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The First Year On The Job

The First Year On The Job

October 16, 2007

You obviously made the right impression during the interview process or you wouldn’t have gotten your first job in tech. Now what you have to do, from the first day on the job, is to continually bost your skills as a tech expert and as a business person.

Working in IT is challenging in many respects, especially since there’s a well entrenched issue facing any tech staffer: the rep cultivated over the years that has IT as a bad guy and a company team that’s hard to work with. This obviously isn’t true everywhere, but there are still many people in business who don’t value the IT effort, or understand the tech department’s integral role in making business happen.

That’s why, from day one, you have to start building strong interpersonal relationships with colleagues, both in your department and outside your department.

You need to make a good impression from the get-go and continually build on that effort with each passing workday. If you jump in and give a bad impression at the start you’ll have a very hard time undoing the ‘rep’ and moving forward in your career.

Here is what you can do during the first critical year on the job to gain respect as a tech professional and as a team player.

  1. Make sure, even before you begin that first day of work, you learn as much as you can about your employer, the IT department hierarchy and get to work building friendships by calling soon-to-be colleagues and introducing yourself and learning as much as you can about current tech projects and efforts. Not only will this show initiative on your part, but a lot of those initial month jitters will be avoided and you’ll spend less time those first few weeks trying to get a handle on what’s in progress.

  2. Grab a notebook, and at the end of your first week on the job, start listing out accomplishments you might have achieved, projects you worked on, issues, questions and, just as importantly, future goals. Update this every week and by year’s end, or salary review time, you’ll have a full accounting for what you’ve done on the job, what you’ve achieved and also an idea of what skills and weaknesses you need to improve. You’ll also have a continually growing list of ideas that you can present as a team player.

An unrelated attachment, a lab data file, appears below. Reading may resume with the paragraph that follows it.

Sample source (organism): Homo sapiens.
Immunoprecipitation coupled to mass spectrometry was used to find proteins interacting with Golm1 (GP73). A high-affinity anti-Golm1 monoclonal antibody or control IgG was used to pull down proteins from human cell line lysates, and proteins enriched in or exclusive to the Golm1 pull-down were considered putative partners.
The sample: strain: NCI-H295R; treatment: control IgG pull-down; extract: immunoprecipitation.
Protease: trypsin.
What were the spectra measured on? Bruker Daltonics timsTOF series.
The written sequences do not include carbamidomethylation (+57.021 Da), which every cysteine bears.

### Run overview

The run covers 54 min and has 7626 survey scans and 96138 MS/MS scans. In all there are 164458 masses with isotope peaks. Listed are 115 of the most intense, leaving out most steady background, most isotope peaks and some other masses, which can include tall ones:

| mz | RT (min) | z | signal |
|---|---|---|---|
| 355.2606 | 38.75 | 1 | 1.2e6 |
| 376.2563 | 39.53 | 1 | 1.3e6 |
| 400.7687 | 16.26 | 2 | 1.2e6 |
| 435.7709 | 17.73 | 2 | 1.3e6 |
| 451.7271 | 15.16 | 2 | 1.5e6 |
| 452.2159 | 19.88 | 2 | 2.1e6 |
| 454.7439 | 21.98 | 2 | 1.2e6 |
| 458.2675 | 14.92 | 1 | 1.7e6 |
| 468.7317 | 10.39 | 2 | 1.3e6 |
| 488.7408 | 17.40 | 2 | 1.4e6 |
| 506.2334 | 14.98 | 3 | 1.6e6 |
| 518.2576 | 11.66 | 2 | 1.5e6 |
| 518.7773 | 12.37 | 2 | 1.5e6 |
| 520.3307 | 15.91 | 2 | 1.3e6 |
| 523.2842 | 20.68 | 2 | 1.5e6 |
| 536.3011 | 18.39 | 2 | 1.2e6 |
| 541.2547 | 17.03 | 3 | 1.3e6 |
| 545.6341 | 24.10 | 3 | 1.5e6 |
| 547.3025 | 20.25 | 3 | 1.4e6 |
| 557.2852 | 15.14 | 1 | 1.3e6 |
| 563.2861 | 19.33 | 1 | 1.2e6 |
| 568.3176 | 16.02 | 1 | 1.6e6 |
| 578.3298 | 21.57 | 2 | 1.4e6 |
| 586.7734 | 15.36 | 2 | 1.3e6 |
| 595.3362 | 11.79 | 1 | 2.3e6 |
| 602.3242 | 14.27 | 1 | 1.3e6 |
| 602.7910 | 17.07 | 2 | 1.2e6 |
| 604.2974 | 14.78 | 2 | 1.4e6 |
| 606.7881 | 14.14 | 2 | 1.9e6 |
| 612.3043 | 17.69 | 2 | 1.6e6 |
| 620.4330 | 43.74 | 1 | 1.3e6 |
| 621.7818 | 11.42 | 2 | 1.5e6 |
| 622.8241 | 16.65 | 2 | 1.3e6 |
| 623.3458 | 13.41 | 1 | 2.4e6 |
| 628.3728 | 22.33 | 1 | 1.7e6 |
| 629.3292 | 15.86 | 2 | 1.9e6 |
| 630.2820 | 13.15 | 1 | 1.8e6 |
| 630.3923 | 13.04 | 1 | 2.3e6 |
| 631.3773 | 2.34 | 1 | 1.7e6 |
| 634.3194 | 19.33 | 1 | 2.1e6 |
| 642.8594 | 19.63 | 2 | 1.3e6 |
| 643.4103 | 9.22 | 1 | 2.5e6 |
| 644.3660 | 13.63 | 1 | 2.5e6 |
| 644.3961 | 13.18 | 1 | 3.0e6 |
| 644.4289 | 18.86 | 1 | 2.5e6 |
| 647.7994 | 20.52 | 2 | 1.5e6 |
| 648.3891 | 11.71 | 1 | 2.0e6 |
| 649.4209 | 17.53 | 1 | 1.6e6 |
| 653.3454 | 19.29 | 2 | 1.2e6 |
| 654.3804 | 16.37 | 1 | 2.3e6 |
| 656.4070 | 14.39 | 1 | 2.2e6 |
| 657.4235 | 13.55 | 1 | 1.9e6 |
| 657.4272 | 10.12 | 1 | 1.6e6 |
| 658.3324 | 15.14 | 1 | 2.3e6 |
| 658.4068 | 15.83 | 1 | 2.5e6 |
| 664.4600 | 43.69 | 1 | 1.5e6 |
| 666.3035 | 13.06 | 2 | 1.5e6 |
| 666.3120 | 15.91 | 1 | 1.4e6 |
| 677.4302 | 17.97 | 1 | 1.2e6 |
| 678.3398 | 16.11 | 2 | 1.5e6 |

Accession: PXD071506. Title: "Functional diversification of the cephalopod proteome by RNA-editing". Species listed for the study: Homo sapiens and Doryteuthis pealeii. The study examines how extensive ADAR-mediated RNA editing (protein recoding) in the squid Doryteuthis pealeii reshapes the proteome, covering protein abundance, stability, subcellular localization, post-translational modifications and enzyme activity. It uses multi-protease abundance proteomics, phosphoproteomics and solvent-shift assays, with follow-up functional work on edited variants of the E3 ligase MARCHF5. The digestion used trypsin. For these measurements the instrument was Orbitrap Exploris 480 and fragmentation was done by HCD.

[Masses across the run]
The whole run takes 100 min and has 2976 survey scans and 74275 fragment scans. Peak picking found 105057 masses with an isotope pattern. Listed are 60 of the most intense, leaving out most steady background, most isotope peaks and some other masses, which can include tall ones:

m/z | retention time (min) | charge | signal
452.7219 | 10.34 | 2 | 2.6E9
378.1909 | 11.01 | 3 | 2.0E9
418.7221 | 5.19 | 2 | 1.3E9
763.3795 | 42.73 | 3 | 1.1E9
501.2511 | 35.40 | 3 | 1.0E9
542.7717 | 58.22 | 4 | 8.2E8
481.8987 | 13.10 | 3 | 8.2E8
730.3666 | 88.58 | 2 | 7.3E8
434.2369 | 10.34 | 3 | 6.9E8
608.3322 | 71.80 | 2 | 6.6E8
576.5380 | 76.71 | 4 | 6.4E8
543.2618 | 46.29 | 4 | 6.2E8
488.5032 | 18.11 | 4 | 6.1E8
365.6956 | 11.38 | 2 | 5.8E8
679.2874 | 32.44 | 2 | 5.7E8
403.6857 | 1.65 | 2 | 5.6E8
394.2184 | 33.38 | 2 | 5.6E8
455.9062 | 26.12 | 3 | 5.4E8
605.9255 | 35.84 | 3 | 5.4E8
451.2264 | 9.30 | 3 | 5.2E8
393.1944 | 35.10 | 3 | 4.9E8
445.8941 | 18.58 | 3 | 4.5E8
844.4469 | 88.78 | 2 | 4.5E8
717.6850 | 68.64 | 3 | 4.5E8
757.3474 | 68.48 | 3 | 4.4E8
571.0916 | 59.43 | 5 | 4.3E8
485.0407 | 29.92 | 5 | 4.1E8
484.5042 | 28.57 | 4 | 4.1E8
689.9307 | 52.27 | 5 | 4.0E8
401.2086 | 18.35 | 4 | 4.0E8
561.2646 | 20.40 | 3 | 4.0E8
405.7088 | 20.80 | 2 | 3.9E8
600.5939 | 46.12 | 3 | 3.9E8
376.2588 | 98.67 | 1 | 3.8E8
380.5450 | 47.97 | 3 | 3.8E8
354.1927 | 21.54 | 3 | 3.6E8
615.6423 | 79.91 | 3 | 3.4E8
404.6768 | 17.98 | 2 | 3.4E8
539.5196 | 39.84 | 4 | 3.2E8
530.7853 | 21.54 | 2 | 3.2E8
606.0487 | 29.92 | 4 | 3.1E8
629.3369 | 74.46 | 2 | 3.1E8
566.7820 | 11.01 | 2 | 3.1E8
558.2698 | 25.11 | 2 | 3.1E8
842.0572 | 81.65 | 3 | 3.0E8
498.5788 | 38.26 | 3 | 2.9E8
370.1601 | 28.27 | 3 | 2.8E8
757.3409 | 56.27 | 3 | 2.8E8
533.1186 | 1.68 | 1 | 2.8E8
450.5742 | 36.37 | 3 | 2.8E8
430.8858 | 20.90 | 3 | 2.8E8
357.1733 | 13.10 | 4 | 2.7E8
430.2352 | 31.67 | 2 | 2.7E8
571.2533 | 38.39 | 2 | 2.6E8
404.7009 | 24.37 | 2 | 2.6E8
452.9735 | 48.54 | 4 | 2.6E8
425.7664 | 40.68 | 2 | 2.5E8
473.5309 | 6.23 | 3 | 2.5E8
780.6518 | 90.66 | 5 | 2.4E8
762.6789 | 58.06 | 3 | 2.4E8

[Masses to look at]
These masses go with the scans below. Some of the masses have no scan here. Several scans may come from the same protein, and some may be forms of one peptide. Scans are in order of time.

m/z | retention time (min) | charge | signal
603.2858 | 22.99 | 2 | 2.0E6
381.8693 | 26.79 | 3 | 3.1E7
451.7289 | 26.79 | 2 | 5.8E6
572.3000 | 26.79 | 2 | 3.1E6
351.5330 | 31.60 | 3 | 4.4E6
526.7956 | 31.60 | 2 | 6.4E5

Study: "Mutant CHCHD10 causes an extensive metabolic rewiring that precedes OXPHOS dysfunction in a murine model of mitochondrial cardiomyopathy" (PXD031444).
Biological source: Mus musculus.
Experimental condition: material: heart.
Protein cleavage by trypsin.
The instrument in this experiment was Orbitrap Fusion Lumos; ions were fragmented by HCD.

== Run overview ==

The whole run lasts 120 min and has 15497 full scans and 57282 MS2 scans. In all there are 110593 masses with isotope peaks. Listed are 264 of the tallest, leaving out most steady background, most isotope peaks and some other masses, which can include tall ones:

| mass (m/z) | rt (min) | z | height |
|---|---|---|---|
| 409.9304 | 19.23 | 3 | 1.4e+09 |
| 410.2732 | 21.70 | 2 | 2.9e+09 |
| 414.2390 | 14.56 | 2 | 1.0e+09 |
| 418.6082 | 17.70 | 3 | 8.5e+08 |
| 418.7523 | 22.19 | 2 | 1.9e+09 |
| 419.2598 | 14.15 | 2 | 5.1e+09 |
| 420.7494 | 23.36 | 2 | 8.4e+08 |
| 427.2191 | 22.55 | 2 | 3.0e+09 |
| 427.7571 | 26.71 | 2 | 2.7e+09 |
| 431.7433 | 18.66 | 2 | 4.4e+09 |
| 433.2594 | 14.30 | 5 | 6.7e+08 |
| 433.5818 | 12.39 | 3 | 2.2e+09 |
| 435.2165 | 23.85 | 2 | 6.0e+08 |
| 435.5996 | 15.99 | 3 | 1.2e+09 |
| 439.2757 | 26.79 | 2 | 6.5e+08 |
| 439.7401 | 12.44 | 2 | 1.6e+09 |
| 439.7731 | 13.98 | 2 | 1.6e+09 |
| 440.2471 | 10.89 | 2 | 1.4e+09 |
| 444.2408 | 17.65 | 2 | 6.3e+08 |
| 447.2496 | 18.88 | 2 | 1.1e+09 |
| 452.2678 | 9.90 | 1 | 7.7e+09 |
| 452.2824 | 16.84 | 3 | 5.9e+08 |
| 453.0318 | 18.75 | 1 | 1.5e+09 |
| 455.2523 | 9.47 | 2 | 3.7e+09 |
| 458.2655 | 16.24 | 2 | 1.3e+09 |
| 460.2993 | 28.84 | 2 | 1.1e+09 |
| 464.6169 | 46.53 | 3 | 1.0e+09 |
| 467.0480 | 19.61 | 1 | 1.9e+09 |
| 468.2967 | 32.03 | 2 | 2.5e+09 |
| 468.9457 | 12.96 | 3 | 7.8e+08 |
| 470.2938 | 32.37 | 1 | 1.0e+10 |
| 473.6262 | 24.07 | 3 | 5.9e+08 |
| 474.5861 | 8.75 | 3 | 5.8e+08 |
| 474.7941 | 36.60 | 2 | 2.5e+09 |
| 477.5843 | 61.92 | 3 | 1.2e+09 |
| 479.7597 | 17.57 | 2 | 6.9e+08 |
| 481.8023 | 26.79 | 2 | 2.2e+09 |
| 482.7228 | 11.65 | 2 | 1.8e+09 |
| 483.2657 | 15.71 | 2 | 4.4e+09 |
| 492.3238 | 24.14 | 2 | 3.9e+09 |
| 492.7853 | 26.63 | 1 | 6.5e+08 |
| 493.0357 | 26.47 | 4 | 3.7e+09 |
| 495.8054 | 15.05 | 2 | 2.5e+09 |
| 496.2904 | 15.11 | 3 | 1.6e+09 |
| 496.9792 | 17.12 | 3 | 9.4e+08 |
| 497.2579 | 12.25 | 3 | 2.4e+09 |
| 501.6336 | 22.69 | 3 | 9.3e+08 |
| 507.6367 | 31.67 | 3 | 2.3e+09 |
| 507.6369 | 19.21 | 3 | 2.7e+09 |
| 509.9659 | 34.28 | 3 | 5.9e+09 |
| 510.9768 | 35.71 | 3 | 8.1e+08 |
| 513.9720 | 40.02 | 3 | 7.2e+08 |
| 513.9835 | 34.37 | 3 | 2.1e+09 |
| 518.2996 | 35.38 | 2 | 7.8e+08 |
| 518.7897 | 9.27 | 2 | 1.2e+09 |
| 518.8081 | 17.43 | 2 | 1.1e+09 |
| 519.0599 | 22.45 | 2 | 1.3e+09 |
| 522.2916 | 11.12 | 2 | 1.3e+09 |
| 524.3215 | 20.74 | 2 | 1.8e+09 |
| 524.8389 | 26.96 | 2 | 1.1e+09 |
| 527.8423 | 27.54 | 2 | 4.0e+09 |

3. While you may be eager to start pitching the ideas at meetings during few weeks, it’s best to keep a list and then ask for a short meeting with your boss to review your ideas. Why? Well two main reasons: it’s likely your idea isn’t new and colleagues may have pitched it and there’s no change for a specific reason, and also you don’t want to look like the proverbial know-it-all. By meeting with your boss you avoid looking foolish at a meeting, you gain greater understanding of how things work as he or she will likely give more time explaining the issue and you will make the important impression that you’re thinking and looking to improve the work process
  4. While you’re in that idea one-on-one meeting, also ask to have a weekly or bi-monthly meeting with your boss for the first few months on the job. Many bosses will actually propose this, but if your boss doesn’t then be the one to ask. Again, you’ll gain invaluable understanding of the business, build on your relationship with your boss and show initiative in striving to improve both your skills and your contribution.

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During the first few months in a job it’s also critical to also build peer relationships. So if no one proposes having lunch or sharing coffee for a short talk, be the one to approach your colleagues one-on-one and later in small groups to meet and talk. Whether you’re sharing weekend activity stories, or mulling ways to solve some tech issue in play, the camaraderie and team building opportunity is critical to your role and job success.

The best thing about the first year on any job is that most bosses realize there are learning curves for new employees, and especially new tech professionals, at every bend of the business. While you’ll get some slack and understanding during the first few months, you want to be able to show that you not only navigated those curves well but have become an integral part of the IT team, and the company effort, by year’s end.

You’ll also find more valuable advice on surviving, and succeeding during the first year, by clicking here.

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